One of the greatest things about the fitness industry is how it constantly adapts throughout the years, never afraid to change its standards based on new information or techniques that are discovered.
While in years past you’d have heard bodybuilding great Arnold Schwarzenegger touting the use of supplements such as creatine, you’d likely have associated concepts along the lines of fasting more with holy men, like the Dalai Lama.
In the modern fitness world, though, they go side by side, considered some of the most effective supplements and dieting techniques, respectively.
The question is, though, while they are both effective individually, what happens when you combine the two?
To answer that, we’ll first have to look at what both of those things are.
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What Is Fasting?
Fasting is a period of time where the participant goes without eating any food, and sometimes even goes as far as avoiding water as well.
This has long been a practice observed in different religions around the world, as well as before medical procedures, to ensure the patient has an empty stomach before a test or surgery.
However, in recent years, it has developed a following within the fitness community too.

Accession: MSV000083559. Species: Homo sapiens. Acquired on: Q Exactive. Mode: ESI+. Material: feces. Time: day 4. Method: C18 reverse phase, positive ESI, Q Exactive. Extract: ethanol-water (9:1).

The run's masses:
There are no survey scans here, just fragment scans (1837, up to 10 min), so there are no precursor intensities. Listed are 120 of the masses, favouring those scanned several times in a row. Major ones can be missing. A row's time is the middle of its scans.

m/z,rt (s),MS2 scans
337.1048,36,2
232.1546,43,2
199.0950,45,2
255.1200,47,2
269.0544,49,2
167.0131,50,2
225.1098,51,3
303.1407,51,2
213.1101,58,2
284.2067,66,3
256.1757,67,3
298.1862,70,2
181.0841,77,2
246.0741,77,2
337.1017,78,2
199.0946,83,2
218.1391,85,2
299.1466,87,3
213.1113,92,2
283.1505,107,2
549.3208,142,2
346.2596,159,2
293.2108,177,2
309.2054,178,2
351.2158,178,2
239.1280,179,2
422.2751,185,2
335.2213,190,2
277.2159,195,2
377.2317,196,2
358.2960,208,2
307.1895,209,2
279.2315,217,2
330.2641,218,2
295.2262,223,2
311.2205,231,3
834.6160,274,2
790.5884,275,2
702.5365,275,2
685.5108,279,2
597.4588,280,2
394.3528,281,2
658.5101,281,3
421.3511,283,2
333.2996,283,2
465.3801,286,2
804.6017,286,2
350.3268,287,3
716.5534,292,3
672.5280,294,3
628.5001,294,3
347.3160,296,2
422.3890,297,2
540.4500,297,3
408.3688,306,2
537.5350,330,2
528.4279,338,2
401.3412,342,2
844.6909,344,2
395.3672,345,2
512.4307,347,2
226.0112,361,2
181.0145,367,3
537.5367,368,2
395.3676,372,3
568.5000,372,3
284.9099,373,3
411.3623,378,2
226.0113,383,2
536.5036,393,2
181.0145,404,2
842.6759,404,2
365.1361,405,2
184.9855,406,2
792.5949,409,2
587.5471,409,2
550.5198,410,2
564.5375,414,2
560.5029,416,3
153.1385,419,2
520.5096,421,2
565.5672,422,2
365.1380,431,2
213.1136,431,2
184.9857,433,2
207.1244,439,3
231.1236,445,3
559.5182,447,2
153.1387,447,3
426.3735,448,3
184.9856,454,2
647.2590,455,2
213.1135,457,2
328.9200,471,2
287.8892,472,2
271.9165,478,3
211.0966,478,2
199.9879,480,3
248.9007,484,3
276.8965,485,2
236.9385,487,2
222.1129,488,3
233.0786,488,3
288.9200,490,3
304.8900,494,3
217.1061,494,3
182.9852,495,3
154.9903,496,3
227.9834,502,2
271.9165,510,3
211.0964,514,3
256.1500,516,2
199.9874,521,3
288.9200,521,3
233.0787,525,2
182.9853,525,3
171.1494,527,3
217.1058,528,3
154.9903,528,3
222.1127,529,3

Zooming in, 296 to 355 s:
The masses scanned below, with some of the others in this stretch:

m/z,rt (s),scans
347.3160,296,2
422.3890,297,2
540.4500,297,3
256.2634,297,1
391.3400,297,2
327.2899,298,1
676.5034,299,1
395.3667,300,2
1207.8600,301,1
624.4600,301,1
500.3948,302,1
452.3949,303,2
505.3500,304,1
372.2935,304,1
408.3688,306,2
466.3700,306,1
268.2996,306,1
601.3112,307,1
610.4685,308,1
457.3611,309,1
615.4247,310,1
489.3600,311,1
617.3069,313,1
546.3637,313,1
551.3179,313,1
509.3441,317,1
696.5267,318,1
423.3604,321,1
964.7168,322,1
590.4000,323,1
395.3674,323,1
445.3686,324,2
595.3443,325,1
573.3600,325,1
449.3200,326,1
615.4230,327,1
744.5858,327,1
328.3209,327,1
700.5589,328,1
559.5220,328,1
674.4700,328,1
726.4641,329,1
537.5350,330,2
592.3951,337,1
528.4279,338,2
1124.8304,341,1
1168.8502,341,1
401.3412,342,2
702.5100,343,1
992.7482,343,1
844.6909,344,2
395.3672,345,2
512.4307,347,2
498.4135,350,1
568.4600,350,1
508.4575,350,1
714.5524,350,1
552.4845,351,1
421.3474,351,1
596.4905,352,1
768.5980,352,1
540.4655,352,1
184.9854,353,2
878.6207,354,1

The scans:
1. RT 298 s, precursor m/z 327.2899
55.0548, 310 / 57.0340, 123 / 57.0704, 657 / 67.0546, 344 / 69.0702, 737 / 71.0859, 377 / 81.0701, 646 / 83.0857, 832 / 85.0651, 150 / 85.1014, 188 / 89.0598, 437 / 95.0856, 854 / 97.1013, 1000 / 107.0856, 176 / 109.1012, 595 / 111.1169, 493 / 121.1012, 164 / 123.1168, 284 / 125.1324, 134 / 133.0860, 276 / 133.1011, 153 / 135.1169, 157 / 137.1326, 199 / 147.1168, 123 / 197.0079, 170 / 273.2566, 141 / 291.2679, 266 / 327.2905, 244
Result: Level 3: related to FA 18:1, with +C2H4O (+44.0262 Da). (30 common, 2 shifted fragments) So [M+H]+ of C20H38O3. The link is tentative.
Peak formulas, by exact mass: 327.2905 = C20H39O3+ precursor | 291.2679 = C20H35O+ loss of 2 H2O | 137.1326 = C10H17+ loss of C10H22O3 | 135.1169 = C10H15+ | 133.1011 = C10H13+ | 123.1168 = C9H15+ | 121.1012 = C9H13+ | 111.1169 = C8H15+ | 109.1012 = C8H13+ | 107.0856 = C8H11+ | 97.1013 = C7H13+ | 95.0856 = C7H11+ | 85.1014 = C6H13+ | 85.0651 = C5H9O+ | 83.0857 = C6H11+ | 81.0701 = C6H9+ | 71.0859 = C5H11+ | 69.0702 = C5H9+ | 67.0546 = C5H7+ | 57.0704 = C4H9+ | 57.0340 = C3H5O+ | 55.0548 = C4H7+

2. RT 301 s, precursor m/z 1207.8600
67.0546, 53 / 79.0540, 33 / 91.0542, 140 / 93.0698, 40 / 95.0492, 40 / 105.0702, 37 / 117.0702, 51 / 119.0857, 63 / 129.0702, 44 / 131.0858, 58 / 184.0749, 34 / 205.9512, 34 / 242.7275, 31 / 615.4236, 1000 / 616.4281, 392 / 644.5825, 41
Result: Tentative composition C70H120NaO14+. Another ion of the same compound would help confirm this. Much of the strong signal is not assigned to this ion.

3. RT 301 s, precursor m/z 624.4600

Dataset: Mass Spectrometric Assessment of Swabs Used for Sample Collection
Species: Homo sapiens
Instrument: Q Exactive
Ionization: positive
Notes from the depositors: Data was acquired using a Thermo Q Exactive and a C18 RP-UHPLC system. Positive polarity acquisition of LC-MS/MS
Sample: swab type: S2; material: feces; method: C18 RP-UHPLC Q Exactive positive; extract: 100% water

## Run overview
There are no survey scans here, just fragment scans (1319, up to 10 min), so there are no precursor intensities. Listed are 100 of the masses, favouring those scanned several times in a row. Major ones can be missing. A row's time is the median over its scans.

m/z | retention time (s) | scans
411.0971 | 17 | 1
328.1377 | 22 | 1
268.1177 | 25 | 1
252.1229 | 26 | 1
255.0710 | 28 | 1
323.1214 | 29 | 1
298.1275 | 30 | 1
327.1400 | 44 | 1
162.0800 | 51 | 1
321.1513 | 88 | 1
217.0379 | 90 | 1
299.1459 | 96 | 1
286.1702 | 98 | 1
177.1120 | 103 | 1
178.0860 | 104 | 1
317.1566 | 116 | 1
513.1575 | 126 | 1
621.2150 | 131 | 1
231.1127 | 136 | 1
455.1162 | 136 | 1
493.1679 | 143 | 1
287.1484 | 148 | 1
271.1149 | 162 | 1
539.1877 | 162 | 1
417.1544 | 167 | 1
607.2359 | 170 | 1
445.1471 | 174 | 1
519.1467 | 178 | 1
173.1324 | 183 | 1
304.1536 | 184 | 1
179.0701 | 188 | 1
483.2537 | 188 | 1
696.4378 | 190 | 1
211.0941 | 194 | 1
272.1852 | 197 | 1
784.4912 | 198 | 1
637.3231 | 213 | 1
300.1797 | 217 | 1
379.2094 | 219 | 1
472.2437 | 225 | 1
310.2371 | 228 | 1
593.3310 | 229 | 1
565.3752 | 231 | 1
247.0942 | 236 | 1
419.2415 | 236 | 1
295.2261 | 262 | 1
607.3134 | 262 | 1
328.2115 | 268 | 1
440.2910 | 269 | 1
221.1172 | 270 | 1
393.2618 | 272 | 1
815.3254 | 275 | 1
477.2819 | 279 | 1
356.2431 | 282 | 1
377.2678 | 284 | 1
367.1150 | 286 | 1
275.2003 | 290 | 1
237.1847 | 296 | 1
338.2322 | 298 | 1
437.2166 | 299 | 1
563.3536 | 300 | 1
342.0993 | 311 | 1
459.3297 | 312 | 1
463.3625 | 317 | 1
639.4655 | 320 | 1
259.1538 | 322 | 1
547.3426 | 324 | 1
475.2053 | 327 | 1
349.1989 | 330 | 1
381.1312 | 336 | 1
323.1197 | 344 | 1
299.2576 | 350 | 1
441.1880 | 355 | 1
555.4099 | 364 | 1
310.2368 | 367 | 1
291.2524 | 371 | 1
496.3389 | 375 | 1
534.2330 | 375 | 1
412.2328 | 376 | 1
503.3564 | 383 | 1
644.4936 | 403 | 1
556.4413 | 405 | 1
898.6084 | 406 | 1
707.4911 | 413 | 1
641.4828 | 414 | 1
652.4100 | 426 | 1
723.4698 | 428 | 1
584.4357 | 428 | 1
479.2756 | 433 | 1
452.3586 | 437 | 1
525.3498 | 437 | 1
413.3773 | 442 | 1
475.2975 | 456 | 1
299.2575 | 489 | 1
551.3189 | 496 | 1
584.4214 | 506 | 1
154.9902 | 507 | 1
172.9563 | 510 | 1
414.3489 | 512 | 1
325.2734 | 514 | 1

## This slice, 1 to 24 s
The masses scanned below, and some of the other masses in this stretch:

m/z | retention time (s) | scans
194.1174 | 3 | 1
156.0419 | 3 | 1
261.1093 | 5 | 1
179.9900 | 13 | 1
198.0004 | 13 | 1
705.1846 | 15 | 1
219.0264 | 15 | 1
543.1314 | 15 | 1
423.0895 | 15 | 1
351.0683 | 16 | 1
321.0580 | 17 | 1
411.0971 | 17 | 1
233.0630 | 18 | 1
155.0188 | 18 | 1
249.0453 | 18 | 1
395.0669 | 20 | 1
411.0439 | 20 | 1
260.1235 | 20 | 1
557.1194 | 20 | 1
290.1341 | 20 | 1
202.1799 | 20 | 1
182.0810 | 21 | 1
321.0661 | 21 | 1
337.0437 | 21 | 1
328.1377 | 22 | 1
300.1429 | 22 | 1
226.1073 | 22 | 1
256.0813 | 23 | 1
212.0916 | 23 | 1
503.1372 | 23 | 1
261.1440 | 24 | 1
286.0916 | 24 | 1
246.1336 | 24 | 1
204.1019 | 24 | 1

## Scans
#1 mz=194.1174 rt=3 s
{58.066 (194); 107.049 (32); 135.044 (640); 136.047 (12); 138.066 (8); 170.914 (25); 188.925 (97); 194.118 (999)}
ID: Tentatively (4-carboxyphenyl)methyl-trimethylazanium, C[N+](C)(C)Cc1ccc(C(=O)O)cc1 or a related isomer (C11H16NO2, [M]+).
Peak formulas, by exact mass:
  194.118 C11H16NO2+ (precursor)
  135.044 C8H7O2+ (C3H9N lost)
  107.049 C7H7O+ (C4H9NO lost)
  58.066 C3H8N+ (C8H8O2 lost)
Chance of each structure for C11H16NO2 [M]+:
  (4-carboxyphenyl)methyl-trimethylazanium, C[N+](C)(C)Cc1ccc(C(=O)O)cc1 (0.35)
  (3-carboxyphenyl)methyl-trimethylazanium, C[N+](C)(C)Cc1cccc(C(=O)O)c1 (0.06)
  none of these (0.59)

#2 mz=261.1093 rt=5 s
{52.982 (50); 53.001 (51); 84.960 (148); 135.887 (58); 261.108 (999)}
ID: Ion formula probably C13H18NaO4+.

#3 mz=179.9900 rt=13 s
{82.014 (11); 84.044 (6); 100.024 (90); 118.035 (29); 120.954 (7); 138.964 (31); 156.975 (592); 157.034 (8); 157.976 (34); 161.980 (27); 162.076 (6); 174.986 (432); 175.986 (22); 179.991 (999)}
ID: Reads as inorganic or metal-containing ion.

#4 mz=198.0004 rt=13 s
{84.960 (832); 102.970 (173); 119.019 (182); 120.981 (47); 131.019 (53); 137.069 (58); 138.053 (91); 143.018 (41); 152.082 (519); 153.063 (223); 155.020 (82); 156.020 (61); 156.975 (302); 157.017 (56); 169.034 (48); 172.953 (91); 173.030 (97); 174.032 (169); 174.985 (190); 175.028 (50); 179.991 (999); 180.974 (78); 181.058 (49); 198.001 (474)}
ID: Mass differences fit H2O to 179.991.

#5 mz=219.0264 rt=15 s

The belief is that fasting enables the body to burn fat more effectively, allowing you to drop weight faster than with traditional dieting alone.
The most common style of fasting you’ll find used in this manner is intermittent fasting. This is where a person will still consume their regular daily calorie intake but will do so over a substantially smaller period of time.
The most common approach to this has participants consuming all of their daily calories in an 8-hour window, followed by 16 continuous hours without.
This allows their body to concentrate on breaking down the food in one constant stream before switching back to breaking down the body’s fat stores.
What Is Creatine?
Creatine is a substance naturally found in our bodies that enables the ATP-PC (adenosine triphosphate-Phosphocreatine) system to operate.
This is the primary energy system that our body uses during short, high-intensity activities.